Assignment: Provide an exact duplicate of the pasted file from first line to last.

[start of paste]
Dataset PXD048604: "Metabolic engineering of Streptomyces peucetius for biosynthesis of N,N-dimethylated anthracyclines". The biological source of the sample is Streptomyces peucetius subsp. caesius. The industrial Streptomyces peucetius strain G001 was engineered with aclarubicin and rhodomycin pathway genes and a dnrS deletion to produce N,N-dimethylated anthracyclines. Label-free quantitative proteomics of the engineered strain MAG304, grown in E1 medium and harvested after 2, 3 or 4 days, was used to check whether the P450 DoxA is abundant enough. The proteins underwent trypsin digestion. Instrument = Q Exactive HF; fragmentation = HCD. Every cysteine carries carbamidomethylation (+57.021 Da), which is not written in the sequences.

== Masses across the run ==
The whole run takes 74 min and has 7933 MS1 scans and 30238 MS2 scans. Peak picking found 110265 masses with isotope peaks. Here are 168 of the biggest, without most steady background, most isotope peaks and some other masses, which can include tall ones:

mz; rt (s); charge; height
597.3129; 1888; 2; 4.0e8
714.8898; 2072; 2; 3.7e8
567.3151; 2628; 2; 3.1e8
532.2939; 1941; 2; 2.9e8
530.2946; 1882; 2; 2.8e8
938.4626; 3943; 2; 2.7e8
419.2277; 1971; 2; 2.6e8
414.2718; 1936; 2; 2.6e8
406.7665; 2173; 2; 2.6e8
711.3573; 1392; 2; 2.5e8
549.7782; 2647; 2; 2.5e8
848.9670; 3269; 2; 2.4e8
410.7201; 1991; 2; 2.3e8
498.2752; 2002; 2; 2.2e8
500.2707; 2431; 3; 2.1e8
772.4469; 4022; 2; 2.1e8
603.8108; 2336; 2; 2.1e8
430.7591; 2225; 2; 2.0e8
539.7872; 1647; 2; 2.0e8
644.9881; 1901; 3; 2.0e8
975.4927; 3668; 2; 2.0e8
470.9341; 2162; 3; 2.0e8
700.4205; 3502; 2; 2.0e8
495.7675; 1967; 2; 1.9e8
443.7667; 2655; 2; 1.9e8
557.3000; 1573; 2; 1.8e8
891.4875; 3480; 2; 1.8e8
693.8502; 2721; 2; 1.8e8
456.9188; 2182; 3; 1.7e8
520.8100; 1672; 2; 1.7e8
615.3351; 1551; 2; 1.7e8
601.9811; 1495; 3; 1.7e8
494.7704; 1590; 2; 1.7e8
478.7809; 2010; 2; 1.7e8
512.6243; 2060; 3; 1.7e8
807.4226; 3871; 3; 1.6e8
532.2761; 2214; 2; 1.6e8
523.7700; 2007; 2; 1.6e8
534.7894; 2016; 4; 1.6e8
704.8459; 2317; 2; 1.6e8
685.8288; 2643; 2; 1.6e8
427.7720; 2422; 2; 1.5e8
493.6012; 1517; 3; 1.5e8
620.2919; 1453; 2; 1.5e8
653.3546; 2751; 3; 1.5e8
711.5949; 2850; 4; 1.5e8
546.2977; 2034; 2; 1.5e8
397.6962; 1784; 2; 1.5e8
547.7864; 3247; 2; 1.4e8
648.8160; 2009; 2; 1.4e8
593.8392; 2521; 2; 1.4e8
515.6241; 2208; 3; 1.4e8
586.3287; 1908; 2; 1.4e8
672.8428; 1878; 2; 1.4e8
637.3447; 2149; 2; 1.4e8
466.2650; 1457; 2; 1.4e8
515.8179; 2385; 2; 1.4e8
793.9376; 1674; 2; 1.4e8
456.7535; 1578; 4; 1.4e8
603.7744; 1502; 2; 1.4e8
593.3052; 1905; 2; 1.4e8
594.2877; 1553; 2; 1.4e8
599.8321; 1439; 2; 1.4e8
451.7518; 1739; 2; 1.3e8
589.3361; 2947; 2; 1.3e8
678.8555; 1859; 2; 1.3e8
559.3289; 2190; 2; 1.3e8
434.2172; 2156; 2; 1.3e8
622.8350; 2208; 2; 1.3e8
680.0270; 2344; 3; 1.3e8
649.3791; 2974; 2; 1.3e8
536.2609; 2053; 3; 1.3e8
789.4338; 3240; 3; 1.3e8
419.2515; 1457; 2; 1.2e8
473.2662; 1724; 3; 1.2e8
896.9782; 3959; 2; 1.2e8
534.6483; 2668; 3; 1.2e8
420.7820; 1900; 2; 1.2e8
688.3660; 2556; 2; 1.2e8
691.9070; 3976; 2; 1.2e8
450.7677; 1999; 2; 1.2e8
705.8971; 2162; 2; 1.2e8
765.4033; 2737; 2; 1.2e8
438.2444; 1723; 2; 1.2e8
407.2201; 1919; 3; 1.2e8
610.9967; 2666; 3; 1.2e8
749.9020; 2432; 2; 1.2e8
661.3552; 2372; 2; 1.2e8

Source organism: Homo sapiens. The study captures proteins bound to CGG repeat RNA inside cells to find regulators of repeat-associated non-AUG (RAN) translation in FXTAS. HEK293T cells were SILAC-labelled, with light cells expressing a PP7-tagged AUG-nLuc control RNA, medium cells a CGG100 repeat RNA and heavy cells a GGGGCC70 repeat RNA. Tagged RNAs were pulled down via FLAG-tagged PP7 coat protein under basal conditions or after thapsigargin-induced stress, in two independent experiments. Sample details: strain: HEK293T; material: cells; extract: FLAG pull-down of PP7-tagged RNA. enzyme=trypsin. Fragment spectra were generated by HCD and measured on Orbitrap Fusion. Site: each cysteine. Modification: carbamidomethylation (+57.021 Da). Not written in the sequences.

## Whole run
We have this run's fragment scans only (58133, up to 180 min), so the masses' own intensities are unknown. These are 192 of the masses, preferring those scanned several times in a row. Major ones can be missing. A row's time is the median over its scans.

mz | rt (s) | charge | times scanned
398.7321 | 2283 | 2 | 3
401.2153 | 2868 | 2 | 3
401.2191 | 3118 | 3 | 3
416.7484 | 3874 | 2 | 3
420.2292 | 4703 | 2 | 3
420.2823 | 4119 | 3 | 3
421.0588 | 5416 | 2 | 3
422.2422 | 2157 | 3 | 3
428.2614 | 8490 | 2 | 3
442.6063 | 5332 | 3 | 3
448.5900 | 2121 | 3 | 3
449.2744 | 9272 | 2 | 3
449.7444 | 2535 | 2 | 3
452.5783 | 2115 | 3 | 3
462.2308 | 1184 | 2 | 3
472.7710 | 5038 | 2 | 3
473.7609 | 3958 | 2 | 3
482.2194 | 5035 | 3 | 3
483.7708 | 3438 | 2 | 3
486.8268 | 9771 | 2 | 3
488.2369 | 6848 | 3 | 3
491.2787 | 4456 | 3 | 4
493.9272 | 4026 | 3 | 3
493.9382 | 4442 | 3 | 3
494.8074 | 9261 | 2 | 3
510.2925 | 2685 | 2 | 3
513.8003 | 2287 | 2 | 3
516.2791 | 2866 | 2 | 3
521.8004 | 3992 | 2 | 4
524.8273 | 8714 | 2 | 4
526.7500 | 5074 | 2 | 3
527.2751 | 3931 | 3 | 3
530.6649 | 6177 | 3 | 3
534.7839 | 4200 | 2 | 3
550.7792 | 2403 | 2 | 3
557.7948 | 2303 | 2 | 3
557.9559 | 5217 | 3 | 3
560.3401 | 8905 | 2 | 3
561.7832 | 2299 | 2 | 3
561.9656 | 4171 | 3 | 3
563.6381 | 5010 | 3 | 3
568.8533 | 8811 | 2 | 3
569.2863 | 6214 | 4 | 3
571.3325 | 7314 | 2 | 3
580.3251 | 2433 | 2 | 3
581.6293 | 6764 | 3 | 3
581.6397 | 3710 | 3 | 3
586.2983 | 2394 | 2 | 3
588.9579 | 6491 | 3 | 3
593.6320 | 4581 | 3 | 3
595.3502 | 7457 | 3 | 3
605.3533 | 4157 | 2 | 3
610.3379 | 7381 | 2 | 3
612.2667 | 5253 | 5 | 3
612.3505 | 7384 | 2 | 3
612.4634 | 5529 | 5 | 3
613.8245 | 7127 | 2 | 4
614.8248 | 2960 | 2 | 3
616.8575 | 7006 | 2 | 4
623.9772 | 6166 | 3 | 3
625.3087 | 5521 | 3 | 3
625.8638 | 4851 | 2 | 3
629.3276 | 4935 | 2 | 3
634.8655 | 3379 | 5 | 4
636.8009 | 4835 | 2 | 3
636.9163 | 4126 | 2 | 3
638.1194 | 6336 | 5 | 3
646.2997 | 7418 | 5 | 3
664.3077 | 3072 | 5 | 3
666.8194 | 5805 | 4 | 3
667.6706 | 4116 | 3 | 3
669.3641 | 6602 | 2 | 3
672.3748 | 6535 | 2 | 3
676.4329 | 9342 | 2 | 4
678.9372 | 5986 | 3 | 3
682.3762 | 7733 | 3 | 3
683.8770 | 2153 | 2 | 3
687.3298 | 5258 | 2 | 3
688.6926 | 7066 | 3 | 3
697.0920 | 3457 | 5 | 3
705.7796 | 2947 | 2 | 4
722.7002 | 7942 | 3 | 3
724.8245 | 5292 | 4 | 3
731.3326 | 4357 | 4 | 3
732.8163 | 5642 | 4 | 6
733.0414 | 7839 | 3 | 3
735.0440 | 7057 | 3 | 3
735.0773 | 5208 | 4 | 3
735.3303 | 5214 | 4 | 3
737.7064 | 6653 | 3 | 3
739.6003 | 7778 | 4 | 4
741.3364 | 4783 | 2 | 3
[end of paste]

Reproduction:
Dataset PXD048604: "Metabolic engineering of Streptomyces peucetius for biosynthesis of N,N-dimethylated anthracyclines". The biological source of the sample is Streptomyces peucetius subsp. caesius. The industrial Streptomyces peucetius strain G001 was engineered with aclarubicin and rhodomycin pathway genes and a dnrS deletion to produce N,N-dimethylated anthracyclines. Label-free quantitative proteomics of the engineered strain MAG304, grown in E1 medium and harvested after 2, 3 or 4 days, was used to check whether the P450 DoxA is abundant enough. The proteins underwent trypsin digestion. Instrument = Q Exactive HF; fragmentation = HCD. Every cysteine carries carbamidomethylation (+57.021 Da), which is not written in the sequences.

== Masses across the run ==
The whole run takes 74 min and has 7933 MS1 scans and 30238 MS2 scans. Peak picking found 110265 masses with isotope peaks. Here are 168 of the biggest, without most steady background, most isotope peaks and some other masses, which can include tall ones:

mz; rt (s); charge; height
597.3129; 1888; 2; 4.0e8
714.8898; 2072; 2; 3.7e8
567.3151; 2628; 2; 3.1e8
532.2939; 1941; 2; 2.9e8
530.2946; 1882; 2; 2.8e8
938.4626; 3943; 2; 2.7e8
419.2277; 1971; 2; 2.6e8
414.2718; 1936; 2; 2.6e8
406.7665; 2173; 2; 2.6e8
711.3573; 1392; 2; 2.5e8
549.7782; 2647; 2; 2.5e8
848.9670; 3269; 2; 2.4e8
410.7201; 1991; 2; 2.3e8
498.2752; 2002; 2; 2.2e8
500.2707; 2431; 3; 2.1e8
772.4469; 4022; 2; 2.1e8
603.8108; 2336; 2; 2.1e8
430.7591; 2225; 2; 2.0e8
539.7872; 1647; 2; 2.0e8
644.9881; 1901; 3; 2.0e8
975.4927; 3668; 2; 2.0e8
470.9341; 2162; 3; 2.0e8
700.4205; 3502; 2; 2.0e8
495.7675; 1967; 2; 1.9e8
443.7667; 2655; 2; 1.9e8
557.3000; 1573; 2; 1.8e8
891.4875; 3480; 2; 1.8e8
693.8502; 2721; 2; 1.8e8
456.9188; 2182; 3; 1.7e8
520.8100; 1672; 2; 1.7e8
615.3351; 1551; 2; 1.7e8
601.9811; 1495; 3; 1.7e8
494.7704; 1590; 2; 1.7e8
478.7809; 2010; 2; 1.7e8
512.6243; 2060; 3; 1.7e8
807.4226; 3871; 3; 1.6e8
532.2761; 2214; 2; 1.6e8
523.7700; 2007; 2; 1.6e8
534.7894; 2016; 4; 1.6e8
704.8459; 2317; 2; 1.6e8
685.8288; 2643; 2; 1.6e8
427.7720; 2422; 2; 1.5e8
493.6012; 1517; 3; 1.5e8
620.2919; 1453; 2; 1.5e8
653.3546; 2751; 3; 1.5e8
711.5949; 2850; 4; 1.5e8
546.2977; 2034; 2; 1.5e8
397.6962; 1784; 2; 1.5e8
547.7864; 3247; 2; 1.4e8
648.8160; 2009; 2; 1.4e8
593.8392; 2521; 2; 1.4e8
515.6241; 2208; 3; 1.4e8
586.3287; 1908; 2; 1.4e8
672.8428; 1878; 2; 1.4e8
637.3447; 2149; 2; 1.4e8
466.2650; 1457; 2; 1.4e8
515.8179; 2385; 2; 1.4e8
793.9376; 1674; 2; 1.4e8
456.7535; 1578; 4; 1.4e8
603.7744; 1502; 2; 1.4e8
593.3052; 1905; 2; 1.4e8
594.2877; 1553; 2; 1.4e8
599.8321; 1439; 2; 1.4e8
451.7518; 1739; 2; 1.3e8
589.3361; 2947; 2; 1.3e8
678.8555; 1859; 2; 1.3e8
559.3289; 2190; 2; 1.3e8
434.2172; 2156; 2; 1.3e8
622.8350; 2208; 2; 1.3e8
680.0270; 2344; 3; 1.3e8
649.3791; 2974; 2; 1.3e8
536.2609; 2053; 3; 1.3e8
789.4338; 3240; 3; 1.3e8
419.2515; 1457; 2; 1.2e8
473.2662; 1724; 3; 1.2e8
896.9782; 3959; 2; 1.2e8
534.6483; 2668; 3; 1.2e8
420.7820; 1900; 2; 1.2e8
688.3660; 2556; 2; 1.2e8
691.9070; 3976; 2; 1.2e8
450.7677; 1999; 2; 1.2e8
705.8971; 2162; 2; 1.2e8
765.4033; 2737; 2; 1.2e8
438.2444; 1723; 2; 1.2e8
407.2201; 1919; 3; 1.2e8
610.9967; 2666; 3; 1.2e8
749.9020; 2432; 2; 1.2e8
661.3552; 2372; 2; 1.2e8

Source organism: Homo sapiens. The study captures proteins bound to CGG repeat RNA inside cells to find regulators of repeat-associated non-AUG (RAN) translation in FXTAS. HEK293T cells were SILAC-labelled, with light cells expressing a PP7-tagged AUG-nLuc control RNA, medium cells a CGG100 repeat RNA and heavy cells a GGGGCC70 repeat RNA. Tagged RNAs were pulled down via FLAG-tagged PP7 coat protein under basal conditions or after thapsigargin-induced stress, in two independent experiments. Sample details: strain: HEK293T; material: cells; extract: FLAG pull-down of PP7-tagged RNA. enzyme=trypsin. Fragment spectra were generated by HCD and measured on Orbitrap Fusion. Site: each cysteine. Modification: carbamidomethylation (+57.021 Da). Not written in the sequences.

## Whole run
We have this run's fragment scans only (58133, up to 180 min), so the masses' own intensities are unknown. These are 192 of the masses, preferring those scanned several times in a row. Major ones can be missing. A row's time is the median over its scans.

mz | rt (s) | charge | times scanned
398.7321 | 2283 | 2 | 3
401.2153 | 2868 | 2 | 3
401.2191 | 3118 | 3 | 3
416.7484 | 3874 | 2 | 3
420.2292 | 4703 | 2 | 3
420.2823 | 4119 | 3 | 3
421.0588 | 5416 | 2 | 3
422.2422 | 2157 | 3 | 3
428.2614 | 8490 | 2 | 3
442.6063 | 5332 | 3 | 3
448.5900 | 2121 | 3 | 3
449.2744 | 9272 | 2 | 3
449.7444 | 2535 | 2 | 3
452.5783 | 2115 | 3 | 3
462.2308 | 1184 | 2 | 3
472.7710 | 5038 | 2 | 3
473.7609 | 3958 | 2 | 3
482.2194 | 5035 | 3 | 3
483.7708 | 3438 | 2 | 3
486.8268 | 9771 | 2 | 3
488.2369 | 6848 | 3 | 3
491.2787 | 4456 | 3 | 4
493.9272 | 4026 | 3 | 3
493.9382 | 4442 | 3 | 3
494.8074 | 9261 | 2 | 3
510.2925 | 2685 | 2 | 3
513.8003 | 2287 | 2 | 3
516.2791 | 2866 | 2 | 3
521.8004 | 3992 | 2 | 4
524.8273 | 8714 | 2 | 4
526.7500 | 5074 | 2 | 3
527.2751 | 3931 | 3 | 3
530.6649 | 6177 | 3 | 3
534.7839 | 4200 | 2 | 3
550.7792 | 2403 | 2 | 3
557.7948 | 2303 | 2 | 3
557.9559 | 5217 | 3 | 3
560.3401 | 8905 | 2 | 3
561.7832 | 2299 | 2 | 3
561.9656 | 4171 | 3 | 3
563.6381 | 5010 | 3 | 3
568.8533 | 8811 | 2 | 3
569.2863 | 6214 | 4 | 3
571.3325 | 7314 | 2 | 3
580.3251 | 2433 | 2 | 3
581.6293 | 6764 | 3 | 3
581.6397 | 3710 | 3 | 3
586.2983 | 2394 | 2 | 3
588.9579 | 6491 | 3 | 3
593.6320 | 4581 | 3 | 3
595.3502 | 7457 | 3 | 3
605.3533 | 4157 | 2 | 3
610.3379 | 7381 | 2 | 3
612.2667 | 5253 | 5 | 3
612.3505 | 7384 | 2 | 3
612.4634 | 5529 | 5 | 3
613.8245 | 7127 | 2 | 4
614.8248 | 2960 | 2 | 3
616.8575 | 7006 | 2 | 4
623.9772 | 6166 | 3 | 3
625.3087 | 5521 | 3 | 3
625.8638 | 4851 | 2 | 3
629.3276 | 4935 | 2 | 3
634.8655 | 3379 | 5 | 4
636.8009 | 4835 | 2 | 3
636.9163 | 4126 | 2 | 3
638.1194 | 6336 | 5 | 3
646.2997 | 7418 | 5 | 3
664.3077 | 3072 | 5 | 3
666.8194 | 5805 | 4 | 3
667.6706 | 4116 | 3 | 3
669.3641 | 6602 | 2 | 3
672.3748 | 6535 | 2 | 3
676.4329 | 9342 | 2 | 4
678.9372 | 5986 | 3 | 3
682.3762 | 7733 | 3 | 3
683.8770 | 2153 | 2 | 3
687.3298 | 5258 | 2 | 3
688.6926 | 7066 | 3 | 3
697.0920 | 3457 | 5 | 3
705.7796 | 2947 | 2 | 4
722.7002 | 7942 | 3 | 3
724.8245 | 5292 | 4 | 3
731.3326 | 4357 | 4 | 3
732.8163 | 5642 | 4 | 6
733.0414 | 7839 | 3 | 3
735.0440 | 7057 | 3 | 3
735.0773 | 5208 | 4 | 3
735.3303 | 5214 | 4 | 3
737.7064 | 6653 | 3 | 3
739.6003 | 7778 | 4 | 4
741.3364 | 4783 | 2 | 3